Jeremy V. Johnson, CEO and President of Assembly for the ArtsOur right to vote is one of the greatest rights we have as Americans. This right allows us to influence change and play a role in the appearance of our communities in the years to come.
Cleveland is at an exciting crossroads: voters will soon elect a new mayor for the first time in 16 years. Two finalists, nonprofit executive Justin Bibb and Cleveland City Council chairman Kevin Kelley, tout ambitious plans, each vying to improve the city.
As President and CEO of Assembly for the Arts I believe it is essential to ask mayoral candidates a singular question: how are the arts taken into account in your plan?
With a common goal of uplifting Cleveland as a city, we need a clear perspective from both candidates on their vision to do so. How are they going to engage the artists and make Cleveland the next great American city, revive its economy, and prepare the city for future generations?
The arts are at the heart of this progress. Crucial issues are at the forefront of voters’ concerns: Safety, services, jobs and education. And Justice. I implore constituents to poll our leaders on the arts, who can be a powerful catalyst for these issues. The arts mean more to the economy and the future of Cleveland than many people realize. In truth, our democracy is stronger with the arts.
We have already made progress. Before the pandemic, Cleveland was ranked in the top 20 of arts vibrant cities through National center for Arts Research. Earlier this year, the national website rent.com ranked Cleveland No. 11 among “Best cities for artists. âBut we can and must do more to continue fostering an environment that elevates the bond with artists, communities and progress.
Candidates for mayor should understand how the creative economy stimulates travel and tourism in our region, increases our national awareness and improves the quality of our communities. The arts Account for $ 9.1 billion in economic impact in greater Cleveland, including 62,500 jobs and $ 3.3 billion in labor income.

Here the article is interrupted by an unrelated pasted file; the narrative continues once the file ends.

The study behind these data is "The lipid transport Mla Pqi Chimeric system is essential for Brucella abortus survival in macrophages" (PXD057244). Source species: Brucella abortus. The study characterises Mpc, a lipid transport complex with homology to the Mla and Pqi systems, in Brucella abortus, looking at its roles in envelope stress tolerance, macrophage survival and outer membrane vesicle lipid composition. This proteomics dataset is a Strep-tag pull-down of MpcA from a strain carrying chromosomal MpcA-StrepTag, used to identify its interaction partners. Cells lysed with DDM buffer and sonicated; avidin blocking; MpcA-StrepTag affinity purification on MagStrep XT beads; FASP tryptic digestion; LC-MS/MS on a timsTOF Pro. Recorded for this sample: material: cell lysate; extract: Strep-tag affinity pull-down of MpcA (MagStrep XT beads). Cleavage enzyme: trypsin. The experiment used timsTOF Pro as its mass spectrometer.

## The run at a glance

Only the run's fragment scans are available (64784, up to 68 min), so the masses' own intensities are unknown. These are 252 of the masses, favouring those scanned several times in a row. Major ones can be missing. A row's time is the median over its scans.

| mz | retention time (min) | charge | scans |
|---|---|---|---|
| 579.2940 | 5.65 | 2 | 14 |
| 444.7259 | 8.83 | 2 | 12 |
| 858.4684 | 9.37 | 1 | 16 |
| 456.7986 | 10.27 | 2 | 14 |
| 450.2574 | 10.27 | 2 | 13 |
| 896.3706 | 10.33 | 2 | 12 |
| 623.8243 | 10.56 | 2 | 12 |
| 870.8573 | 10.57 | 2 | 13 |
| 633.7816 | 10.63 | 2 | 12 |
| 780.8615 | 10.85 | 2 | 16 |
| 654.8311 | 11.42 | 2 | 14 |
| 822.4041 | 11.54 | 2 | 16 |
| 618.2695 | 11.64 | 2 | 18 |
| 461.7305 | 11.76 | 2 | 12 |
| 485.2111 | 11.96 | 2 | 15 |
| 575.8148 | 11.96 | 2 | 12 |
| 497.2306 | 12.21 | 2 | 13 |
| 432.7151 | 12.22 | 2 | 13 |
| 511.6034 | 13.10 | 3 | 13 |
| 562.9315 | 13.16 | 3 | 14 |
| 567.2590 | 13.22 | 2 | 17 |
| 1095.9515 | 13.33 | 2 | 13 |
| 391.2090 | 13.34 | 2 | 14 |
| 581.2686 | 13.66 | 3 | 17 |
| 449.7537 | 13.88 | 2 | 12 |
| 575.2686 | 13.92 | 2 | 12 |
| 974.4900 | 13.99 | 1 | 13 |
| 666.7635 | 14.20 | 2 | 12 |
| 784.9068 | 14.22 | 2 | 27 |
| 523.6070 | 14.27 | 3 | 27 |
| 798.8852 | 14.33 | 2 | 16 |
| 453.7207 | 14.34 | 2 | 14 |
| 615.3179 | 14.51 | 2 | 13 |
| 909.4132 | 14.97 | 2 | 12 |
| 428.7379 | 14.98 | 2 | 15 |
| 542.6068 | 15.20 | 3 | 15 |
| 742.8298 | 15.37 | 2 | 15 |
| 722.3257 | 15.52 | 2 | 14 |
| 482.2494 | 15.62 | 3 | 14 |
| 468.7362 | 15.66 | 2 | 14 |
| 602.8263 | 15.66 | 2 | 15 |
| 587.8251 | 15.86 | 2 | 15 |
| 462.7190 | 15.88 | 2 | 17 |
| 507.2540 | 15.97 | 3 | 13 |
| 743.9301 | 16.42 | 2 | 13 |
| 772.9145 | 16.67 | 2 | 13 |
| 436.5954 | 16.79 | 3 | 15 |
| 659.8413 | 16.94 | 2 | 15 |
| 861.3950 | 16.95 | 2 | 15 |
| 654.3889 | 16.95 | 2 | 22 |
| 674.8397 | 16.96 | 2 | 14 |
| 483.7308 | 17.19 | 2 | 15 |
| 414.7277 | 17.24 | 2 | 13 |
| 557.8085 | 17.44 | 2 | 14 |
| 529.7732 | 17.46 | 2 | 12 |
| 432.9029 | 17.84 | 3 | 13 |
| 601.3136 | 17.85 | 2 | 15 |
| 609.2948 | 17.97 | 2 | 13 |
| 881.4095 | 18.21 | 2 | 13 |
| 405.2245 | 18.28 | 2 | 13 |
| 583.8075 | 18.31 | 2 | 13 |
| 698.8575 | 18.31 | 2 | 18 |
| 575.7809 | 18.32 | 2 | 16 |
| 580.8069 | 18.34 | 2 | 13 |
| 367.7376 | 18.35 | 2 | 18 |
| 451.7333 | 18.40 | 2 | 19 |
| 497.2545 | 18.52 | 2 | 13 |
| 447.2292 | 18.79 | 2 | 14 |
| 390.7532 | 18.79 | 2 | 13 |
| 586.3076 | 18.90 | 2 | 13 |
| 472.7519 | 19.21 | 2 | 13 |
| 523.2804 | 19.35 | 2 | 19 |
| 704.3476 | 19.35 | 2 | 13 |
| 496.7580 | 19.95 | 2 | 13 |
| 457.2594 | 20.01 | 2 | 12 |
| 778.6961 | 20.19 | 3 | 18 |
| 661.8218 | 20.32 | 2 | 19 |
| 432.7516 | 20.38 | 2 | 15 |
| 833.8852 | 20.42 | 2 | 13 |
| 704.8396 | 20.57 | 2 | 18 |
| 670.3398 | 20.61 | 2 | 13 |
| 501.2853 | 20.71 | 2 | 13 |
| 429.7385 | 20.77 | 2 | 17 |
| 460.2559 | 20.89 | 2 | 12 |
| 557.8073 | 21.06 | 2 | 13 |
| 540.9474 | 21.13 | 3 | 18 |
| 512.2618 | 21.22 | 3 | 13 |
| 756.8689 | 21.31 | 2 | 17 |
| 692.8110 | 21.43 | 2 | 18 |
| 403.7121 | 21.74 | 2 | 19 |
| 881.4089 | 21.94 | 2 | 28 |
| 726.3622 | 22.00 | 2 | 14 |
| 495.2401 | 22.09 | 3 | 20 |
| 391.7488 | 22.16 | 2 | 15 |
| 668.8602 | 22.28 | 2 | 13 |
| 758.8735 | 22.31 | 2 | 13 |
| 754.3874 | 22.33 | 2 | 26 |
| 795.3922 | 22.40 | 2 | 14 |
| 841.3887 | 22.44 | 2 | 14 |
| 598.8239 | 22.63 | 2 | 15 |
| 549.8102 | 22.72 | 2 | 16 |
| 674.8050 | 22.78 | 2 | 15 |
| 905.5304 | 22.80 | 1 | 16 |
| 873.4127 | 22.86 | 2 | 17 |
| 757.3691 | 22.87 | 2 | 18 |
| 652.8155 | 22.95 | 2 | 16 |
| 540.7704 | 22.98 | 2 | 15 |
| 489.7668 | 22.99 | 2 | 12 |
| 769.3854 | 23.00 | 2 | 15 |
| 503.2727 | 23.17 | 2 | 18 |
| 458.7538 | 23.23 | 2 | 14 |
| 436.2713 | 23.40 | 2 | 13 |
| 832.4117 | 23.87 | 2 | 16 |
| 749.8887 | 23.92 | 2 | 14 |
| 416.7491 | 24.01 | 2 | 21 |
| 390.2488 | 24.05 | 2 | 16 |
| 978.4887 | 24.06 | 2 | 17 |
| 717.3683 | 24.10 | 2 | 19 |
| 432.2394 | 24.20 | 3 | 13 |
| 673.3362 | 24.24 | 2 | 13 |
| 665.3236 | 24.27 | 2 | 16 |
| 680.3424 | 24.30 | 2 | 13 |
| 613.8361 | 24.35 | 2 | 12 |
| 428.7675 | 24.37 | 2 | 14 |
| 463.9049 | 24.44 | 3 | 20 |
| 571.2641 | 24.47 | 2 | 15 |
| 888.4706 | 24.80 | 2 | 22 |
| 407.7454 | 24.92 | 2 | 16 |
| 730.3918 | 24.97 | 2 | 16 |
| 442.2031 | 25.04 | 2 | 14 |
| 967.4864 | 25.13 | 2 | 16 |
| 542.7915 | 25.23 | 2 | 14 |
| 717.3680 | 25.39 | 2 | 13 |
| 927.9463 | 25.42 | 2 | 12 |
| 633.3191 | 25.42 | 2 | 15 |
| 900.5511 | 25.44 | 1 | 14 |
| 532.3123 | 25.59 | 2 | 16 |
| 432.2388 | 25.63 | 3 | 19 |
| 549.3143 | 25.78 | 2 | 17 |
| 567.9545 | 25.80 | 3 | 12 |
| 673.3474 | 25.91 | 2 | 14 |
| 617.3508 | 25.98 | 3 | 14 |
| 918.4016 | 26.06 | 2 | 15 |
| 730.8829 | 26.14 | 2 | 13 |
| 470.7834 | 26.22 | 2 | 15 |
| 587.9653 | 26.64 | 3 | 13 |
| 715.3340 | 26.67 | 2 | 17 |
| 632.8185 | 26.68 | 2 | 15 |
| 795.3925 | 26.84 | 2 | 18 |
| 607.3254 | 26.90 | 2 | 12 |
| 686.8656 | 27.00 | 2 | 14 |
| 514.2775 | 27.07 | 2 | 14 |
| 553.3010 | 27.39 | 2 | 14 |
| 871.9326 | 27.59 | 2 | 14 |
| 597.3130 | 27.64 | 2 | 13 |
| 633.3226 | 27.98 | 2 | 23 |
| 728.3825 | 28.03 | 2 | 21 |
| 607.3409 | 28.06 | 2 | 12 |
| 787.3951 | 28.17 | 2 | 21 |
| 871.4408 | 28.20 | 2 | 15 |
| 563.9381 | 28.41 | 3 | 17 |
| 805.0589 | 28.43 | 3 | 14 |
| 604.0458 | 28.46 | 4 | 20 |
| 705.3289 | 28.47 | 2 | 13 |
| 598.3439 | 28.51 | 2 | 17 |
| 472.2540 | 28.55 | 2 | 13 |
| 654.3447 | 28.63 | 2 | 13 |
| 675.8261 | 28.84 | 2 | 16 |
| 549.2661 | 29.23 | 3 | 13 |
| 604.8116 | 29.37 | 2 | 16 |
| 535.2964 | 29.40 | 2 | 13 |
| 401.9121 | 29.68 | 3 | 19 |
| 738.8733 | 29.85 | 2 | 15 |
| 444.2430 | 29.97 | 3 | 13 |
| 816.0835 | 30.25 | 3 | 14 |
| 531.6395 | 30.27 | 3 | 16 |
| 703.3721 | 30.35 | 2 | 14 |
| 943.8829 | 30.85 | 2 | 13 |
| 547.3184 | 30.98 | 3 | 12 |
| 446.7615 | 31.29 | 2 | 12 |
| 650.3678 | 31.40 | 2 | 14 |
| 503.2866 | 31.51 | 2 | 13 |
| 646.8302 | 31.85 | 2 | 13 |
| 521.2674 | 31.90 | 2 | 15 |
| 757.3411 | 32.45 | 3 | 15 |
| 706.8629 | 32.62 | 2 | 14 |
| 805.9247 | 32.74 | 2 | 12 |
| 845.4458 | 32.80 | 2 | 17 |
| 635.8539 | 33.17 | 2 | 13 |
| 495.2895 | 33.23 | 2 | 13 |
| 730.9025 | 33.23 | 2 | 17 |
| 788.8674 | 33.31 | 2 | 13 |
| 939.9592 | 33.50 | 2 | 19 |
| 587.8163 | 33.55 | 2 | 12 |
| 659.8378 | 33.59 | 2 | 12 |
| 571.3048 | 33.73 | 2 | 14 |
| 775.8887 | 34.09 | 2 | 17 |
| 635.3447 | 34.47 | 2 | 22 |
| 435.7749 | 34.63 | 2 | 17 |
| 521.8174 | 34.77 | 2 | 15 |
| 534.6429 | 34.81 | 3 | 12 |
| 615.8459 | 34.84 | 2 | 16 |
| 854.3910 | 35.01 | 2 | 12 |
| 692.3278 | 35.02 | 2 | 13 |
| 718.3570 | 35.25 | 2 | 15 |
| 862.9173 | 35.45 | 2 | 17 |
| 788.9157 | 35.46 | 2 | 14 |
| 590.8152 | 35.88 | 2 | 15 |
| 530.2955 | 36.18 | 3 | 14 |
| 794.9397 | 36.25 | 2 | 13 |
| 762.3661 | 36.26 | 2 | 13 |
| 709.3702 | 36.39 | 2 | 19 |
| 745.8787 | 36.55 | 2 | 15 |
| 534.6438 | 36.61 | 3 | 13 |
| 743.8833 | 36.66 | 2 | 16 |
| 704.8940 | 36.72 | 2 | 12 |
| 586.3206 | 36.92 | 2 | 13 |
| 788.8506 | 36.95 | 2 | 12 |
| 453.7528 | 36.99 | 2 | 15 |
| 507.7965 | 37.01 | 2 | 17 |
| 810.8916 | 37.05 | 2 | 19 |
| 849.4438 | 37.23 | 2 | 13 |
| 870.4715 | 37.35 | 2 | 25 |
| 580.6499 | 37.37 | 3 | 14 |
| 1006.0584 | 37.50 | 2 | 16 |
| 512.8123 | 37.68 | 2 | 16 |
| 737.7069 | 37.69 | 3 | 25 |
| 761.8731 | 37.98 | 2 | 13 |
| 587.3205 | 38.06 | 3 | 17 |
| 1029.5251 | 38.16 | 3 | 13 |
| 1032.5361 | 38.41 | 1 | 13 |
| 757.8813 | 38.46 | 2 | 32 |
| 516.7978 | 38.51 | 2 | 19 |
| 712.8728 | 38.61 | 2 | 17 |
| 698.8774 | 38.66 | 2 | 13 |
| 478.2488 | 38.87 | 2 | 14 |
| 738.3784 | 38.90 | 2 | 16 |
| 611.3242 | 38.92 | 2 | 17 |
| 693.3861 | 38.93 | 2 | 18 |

The arts are part of our health and our quality of life. Research has continually shown the benefits of practicing arts and culture in supporting patients and caregivers, raising public health awareness, and community well-being.
Supporting the cause of justice and democracy, the creative sector is a catalyst for Cleveland’s solutions to bridge economic and racial divisions.
In his poem “DemocracyLangston Hughes, the famous African-American poet and native of Clevelander, wrote, “I have as much a right / As the other has a right / To stand on my own two feet / And to own the earth. “
In Hughes’ mind, let’s claim “The Land” – Cleveland– embrace democracy through the power of the arts.
Our next mayor can make a difference by ensuring that the arts take center stage in their administration. We applaud the candidates who have committed to creating a cabinet-level position dedicated to the arts, devoting a support budget to the arts, and developing a cultural plan that benefits the whole city. The creative community is ready to work alongside the next mayor to achieve these goals. Our democracy depends on it.
It is the role of Assembly for the Arts to convene, coordinate and collaborate to strengthen and support local creators, presenters and artists. We strive to ensure that all who live and work in Greater Cleveland benefit from a diverse and equitable arts and culture sector, and recognize that the arts are an essential and defining component of the quality of life and economic vitality of the region.
While the Assembly does not endorse any candidate in the Cleveland mayoral race, we stress that voters remember this: Democracy is stronger with the arts.
Assembly for the Arts will sponsor the City Club and ideastream Mayor’s debate Monday October 11 between candidates Justin M. Bibb, nonprofit executive, and Kevin J. Kelley, chairman of Cleveland City Council. The debate will feature the voices of the Clevelanders on the issues that matter in their neighborhoods and communities. Assembly for the Arts and with CAN Journal will also sponsor Voting for the arts forum on Monday, October 18.
Since its founding on June 15, Assembly for the Arts has conducted research to better understand the arts sector in Greater Cleveland so that it can better serve artists, professionals and nonprofits by increasing the cake of resources and improving equity. Visit Assembly for the Arts If you want to know more about the work done so far or the activities planned for the future.